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Lazarus Aaronson

Index Lazarus Aaronson

Lazarus Leonard Aaronson (18 February 1895 – 9 December 1966), often referred to as L. Aaronson, was a British poet and a lecturer in economics. [1]

74 relations: Avraham Shlonsky, British Jews, British nationality law, Clara Birnberg, Coronary artery disease, Cult following, David Bomberg, David Graham Hutton, Diabetes mellitus, Diaspora, Diction, East End of London, Economics, Encyclopaedia Judaica, English people, Fascism, Georgian Poetry, Hackney Downs School, Harold Monro, Harpenden, Hasidic Judaism, Heart failure, Hertfordshire, Isaac Rosenberg, Jacob Epstein, Jewish Book Council, Jewish Quarterly, John Keats, John Rodker, Jon Silkin, Joseph Fineberg, Joseph Leftwich, Judaism, Lecturer, Literary modernism, London Guildhall University, London School of Economics, Lydia Sherwood, Mark Gertler (artist), Martin Buber, Matthew Smith (painter), Modern Language Review, Modernist poetry in English, Order of the British Empire, Orthodox Judaism, Pale of Settlement, Poetry, Radio Times, Religious conversion, Samuel Beckett, ..., Shaul Tchernichovsky, Sidney Bernstein, Baron Bernstein, Socialism, Spitalfields, Stephen Hudson, Stephen Winsten, The Faber Book of Twentieth Century Verse, The Guardian, The Herald (Glasgow), The Holocaust, The Independent, The Nation and Athenaeum, The New Age, The Times Literary Supplement, Theodore Komisarjevsky, Tuberculosis, Victor Gollancz Ltd, Vilna Governorate, Whitechapel Boys, World War I, World War II, Young Socialist League, Zalman Shneur, 1959 New Year Honours. Expand index (24 more) »

Avraham Shlonsky

Avraham Shlonsky (March 6, 1900 – May 18, 1973; אברהם שלונסקי; Авраам Шлёнский) was a significant and dynamic Israeli poet and editor born in the Russian Empire.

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British Jews

British Jews (often referred to collectively as Anglo-Jewry) are British citizens who are ethnically and/or religiously Jewish.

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British nationality law

British nationality law is the law of the United Kingdom which concerns citizenship and other categories of British nationality.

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Clara Birnberg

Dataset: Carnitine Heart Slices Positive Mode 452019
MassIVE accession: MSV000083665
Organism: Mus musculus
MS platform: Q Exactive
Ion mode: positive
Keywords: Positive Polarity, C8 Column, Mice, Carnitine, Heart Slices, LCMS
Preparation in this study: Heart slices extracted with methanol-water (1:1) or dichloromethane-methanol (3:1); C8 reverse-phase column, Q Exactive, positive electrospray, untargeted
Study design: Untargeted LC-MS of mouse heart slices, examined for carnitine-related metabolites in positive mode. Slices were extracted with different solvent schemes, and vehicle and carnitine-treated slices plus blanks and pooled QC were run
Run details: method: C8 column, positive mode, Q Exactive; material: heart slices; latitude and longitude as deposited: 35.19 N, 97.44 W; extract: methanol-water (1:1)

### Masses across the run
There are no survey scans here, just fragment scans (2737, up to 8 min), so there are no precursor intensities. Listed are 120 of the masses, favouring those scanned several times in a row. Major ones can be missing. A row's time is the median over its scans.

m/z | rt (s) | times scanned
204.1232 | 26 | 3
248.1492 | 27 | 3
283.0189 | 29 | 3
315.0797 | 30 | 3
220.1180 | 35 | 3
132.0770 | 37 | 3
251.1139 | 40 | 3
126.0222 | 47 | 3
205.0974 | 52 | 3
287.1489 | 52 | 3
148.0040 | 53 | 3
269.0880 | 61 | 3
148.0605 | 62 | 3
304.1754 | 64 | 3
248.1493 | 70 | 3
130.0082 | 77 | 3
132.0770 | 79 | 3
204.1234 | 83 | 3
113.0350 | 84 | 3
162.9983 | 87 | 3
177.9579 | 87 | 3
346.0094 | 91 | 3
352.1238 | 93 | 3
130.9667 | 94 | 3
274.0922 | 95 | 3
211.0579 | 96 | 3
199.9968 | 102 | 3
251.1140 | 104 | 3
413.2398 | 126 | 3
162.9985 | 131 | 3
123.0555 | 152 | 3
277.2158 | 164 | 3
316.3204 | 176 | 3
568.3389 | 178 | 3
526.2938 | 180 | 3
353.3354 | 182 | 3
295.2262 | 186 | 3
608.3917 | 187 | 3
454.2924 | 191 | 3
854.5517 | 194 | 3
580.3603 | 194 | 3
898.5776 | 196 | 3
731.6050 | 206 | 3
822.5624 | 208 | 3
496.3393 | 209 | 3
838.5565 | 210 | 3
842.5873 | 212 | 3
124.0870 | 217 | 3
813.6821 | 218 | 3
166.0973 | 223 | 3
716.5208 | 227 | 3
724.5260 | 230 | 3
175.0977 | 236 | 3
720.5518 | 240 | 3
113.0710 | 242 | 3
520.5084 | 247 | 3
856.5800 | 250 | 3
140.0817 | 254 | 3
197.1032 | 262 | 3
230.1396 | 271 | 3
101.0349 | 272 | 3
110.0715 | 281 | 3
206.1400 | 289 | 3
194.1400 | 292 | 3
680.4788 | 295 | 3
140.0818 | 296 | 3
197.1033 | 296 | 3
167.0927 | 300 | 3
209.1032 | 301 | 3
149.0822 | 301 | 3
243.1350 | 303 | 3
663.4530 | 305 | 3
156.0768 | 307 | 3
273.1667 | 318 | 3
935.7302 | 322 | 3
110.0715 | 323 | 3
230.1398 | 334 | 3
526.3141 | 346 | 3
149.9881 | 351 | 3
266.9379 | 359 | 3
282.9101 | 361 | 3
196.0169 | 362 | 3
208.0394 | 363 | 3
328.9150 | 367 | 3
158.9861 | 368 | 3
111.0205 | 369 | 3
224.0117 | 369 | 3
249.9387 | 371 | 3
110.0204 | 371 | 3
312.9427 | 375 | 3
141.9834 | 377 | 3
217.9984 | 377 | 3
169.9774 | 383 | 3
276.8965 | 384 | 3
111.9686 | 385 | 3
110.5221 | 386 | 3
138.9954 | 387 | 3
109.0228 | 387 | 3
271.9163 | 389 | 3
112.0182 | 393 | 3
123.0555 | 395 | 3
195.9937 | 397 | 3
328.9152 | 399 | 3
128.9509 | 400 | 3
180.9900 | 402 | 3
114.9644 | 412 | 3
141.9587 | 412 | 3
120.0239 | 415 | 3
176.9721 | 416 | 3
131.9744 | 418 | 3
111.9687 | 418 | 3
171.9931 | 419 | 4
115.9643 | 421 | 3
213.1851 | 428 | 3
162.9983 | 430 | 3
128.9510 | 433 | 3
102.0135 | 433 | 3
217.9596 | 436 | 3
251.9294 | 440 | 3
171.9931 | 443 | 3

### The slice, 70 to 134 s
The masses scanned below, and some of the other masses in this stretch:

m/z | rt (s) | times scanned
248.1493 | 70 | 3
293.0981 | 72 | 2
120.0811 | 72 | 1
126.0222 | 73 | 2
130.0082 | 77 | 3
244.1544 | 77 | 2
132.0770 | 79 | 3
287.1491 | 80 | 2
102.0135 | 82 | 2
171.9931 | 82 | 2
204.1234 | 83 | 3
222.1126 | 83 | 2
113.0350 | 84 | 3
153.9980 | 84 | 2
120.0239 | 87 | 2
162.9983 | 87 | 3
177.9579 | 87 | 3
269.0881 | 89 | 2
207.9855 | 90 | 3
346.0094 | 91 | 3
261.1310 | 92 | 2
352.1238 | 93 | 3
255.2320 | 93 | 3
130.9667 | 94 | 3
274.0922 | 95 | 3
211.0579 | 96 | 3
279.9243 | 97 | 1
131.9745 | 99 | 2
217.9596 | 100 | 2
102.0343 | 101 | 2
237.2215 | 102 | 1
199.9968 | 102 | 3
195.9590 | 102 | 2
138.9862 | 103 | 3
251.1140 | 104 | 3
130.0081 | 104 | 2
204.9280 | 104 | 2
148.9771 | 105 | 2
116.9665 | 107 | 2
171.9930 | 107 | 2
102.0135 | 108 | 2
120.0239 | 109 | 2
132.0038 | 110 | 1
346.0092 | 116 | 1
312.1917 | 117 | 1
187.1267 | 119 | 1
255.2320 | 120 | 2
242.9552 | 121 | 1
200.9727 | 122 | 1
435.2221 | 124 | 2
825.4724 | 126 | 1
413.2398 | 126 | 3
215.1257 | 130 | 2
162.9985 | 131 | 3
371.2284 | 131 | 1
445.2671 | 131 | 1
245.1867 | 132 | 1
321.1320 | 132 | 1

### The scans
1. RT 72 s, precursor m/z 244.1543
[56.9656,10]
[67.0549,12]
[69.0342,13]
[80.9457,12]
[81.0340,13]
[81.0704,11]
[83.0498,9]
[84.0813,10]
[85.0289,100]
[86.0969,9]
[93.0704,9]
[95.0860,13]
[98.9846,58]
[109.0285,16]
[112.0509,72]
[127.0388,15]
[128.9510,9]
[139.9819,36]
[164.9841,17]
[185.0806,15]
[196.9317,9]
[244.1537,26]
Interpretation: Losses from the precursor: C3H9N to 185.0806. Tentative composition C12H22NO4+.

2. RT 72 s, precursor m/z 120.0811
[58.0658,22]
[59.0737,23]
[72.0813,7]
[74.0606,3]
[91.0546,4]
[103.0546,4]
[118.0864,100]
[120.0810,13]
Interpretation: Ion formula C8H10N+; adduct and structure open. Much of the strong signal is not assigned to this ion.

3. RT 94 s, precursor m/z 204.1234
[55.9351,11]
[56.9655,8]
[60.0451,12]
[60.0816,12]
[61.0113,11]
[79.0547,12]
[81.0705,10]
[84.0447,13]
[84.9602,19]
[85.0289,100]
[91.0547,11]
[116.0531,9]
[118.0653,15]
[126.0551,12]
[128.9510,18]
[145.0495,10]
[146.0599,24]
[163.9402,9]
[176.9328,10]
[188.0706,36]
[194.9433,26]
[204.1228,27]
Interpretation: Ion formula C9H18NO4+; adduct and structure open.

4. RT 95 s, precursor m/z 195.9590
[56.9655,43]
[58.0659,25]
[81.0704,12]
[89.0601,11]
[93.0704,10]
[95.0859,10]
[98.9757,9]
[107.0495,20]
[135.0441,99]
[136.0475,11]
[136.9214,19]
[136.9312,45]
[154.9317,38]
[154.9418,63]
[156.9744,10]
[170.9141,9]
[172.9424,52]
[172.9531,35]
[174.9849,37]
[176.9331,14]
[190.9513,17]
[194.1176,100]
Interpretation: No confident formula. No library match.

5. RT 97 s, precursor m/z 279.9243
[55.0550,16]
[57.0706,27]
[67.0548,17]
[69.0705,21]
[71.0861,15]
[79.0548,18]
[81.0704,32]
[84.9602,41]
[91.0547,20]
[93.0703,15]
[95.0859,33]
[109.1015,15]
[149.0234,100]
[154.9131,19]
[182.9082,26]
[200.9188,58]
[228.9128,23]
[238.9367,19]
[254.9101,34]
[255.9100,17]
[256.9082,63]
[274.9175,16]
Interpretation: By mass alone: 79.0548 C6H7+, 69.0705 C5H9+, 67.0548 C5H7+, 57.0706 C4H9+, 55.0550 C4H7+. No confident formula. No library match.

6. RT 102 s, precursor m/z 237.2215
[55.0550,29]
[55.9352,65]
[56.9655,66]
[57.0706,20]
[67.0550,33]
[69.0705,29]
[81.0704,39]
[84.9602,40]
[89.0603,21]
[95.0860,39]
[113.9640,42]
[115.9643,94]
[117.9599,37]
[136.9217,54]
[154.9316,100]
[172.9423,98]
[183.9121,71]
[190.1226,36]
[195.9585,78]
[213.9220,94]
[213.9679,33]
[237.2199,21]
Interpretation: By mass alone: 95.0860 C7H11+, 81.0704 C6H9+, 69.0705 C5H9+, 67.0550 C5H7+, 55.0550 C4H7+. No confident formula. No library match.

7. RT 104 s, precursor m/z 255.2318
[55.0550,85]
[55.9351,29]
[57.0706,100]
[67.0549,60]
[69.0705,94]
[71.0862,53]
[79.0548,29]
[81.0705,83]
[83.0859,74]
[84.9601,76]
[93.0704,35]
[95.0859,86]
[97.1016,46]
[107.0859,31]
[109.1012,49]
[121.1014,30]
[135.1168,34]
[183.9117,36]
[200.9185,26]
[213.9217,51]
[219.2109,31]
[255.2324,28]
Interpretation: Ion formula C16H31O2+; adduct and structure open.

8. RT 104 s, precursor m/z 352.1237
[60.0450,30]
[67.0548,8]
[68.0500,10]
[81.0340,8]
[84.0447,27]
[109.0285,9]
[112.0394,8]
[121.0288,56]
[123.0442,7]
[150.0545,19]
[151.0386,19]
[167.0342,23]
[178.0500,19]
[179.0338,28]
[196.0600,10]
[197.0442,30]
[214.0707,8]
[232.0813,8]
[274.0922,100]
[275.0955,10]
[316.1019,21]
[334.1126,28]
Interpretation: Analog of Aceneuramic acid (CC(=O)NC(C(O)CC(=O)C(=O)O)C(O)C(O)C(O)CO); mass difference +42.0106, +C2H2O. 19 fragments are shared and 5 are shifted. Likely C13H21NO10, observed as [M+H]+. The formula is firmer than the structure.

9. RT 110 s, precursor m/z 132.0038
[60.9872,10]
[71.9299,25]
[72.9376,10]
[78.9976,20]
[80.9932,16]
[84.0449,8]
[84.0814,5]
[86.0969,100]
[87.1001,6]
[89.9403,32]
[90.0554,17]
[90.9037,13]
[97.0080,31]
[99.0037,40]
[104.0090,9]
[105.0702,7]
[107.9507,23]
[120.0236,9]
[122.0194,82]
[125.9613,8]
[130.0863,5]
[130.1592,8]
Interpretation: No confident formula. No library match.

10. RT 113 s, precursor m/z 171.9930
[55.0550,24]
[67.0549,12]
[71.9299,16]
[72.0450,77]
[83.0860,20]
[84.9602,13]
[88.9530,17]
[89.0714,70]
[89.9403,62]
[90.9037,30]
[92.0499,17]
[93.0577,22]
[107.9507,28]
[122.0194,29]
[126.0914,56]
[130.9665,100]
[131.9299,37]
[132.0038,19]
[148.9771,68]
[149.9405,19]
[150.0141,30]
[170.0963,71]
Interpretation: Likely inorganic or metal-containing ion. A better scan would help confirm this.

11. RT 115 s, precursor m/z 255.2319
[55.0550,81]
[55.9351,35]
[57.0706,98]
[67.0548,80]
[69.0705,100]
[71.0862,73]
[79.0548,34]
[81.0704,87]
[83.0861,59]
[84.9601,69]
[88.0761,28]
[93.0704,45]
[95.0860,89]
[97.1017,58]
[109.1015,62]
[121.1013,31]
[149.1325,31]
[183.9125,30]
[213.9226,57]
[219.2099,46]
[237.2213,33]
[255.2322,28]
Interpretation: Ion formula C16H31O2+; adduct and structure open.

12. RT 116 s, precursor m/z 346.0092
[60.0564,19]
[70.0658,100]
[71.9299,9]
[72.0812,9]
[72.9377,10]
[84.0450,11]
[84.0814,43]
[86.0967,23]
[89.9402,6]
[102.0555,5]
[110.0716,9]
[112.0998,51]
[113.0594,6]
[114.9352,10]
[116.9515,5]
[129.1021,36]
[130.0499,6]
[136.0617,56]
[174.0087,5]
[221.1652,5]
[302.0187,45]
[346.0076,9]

Clara Birnberg (1894–1989) was a British artist, illustrator, portraitist and sculptor.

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Coronary artery disease

Coronary artery disease (CAD), also known as ischemic heart disease (IHD), refers to a group of diseases which includes stable angina, unstable angina, myocardial infarction, and sudden cardiac death.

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Cult following

A cult following is a group of fans who are highly dedicated to a work of culture, often referred to as a cult classic.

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David Bomberg

David Garshen Bomberg (5 December 1890 – 19 August 1957) was an English painter, and one of the Whitechapel Boys.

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David Graham Hutton

David Graham Hutton OBE (13 April 1904 – 14 October 1988), was a British economist, author and Liberal Party politician.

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Diabetes mellitus

Diabetes mellitus (DM), commonly referred to as diabetes, is a group of metabolic disorders in which there are high blood sugar levels over a prolonged period.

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A diaspora (/daɪˈæspərə/) is a scattered population whose origin lies in a separate geographic locale.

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Diction (dictionem (nom. dictio), "a saying, expression, word"), in its original, primary meaning, refers to the writer's or the speaker's distinctive vocabulary choices and style of expression in a poem or story.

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East End of London

The East End of London, usually called the East End, is the historic core of wider East London, east of the Roman and medieval walls of the City of London, and north of the River Thames.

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Economics is the social science that studies the production, distribution, and consumption of goods and services.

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Encyclopaedia Judaica

The Encyclopaedia Judaica is a 26-volume English-language encyclopedia of the Jewish people and of Judaism.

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English people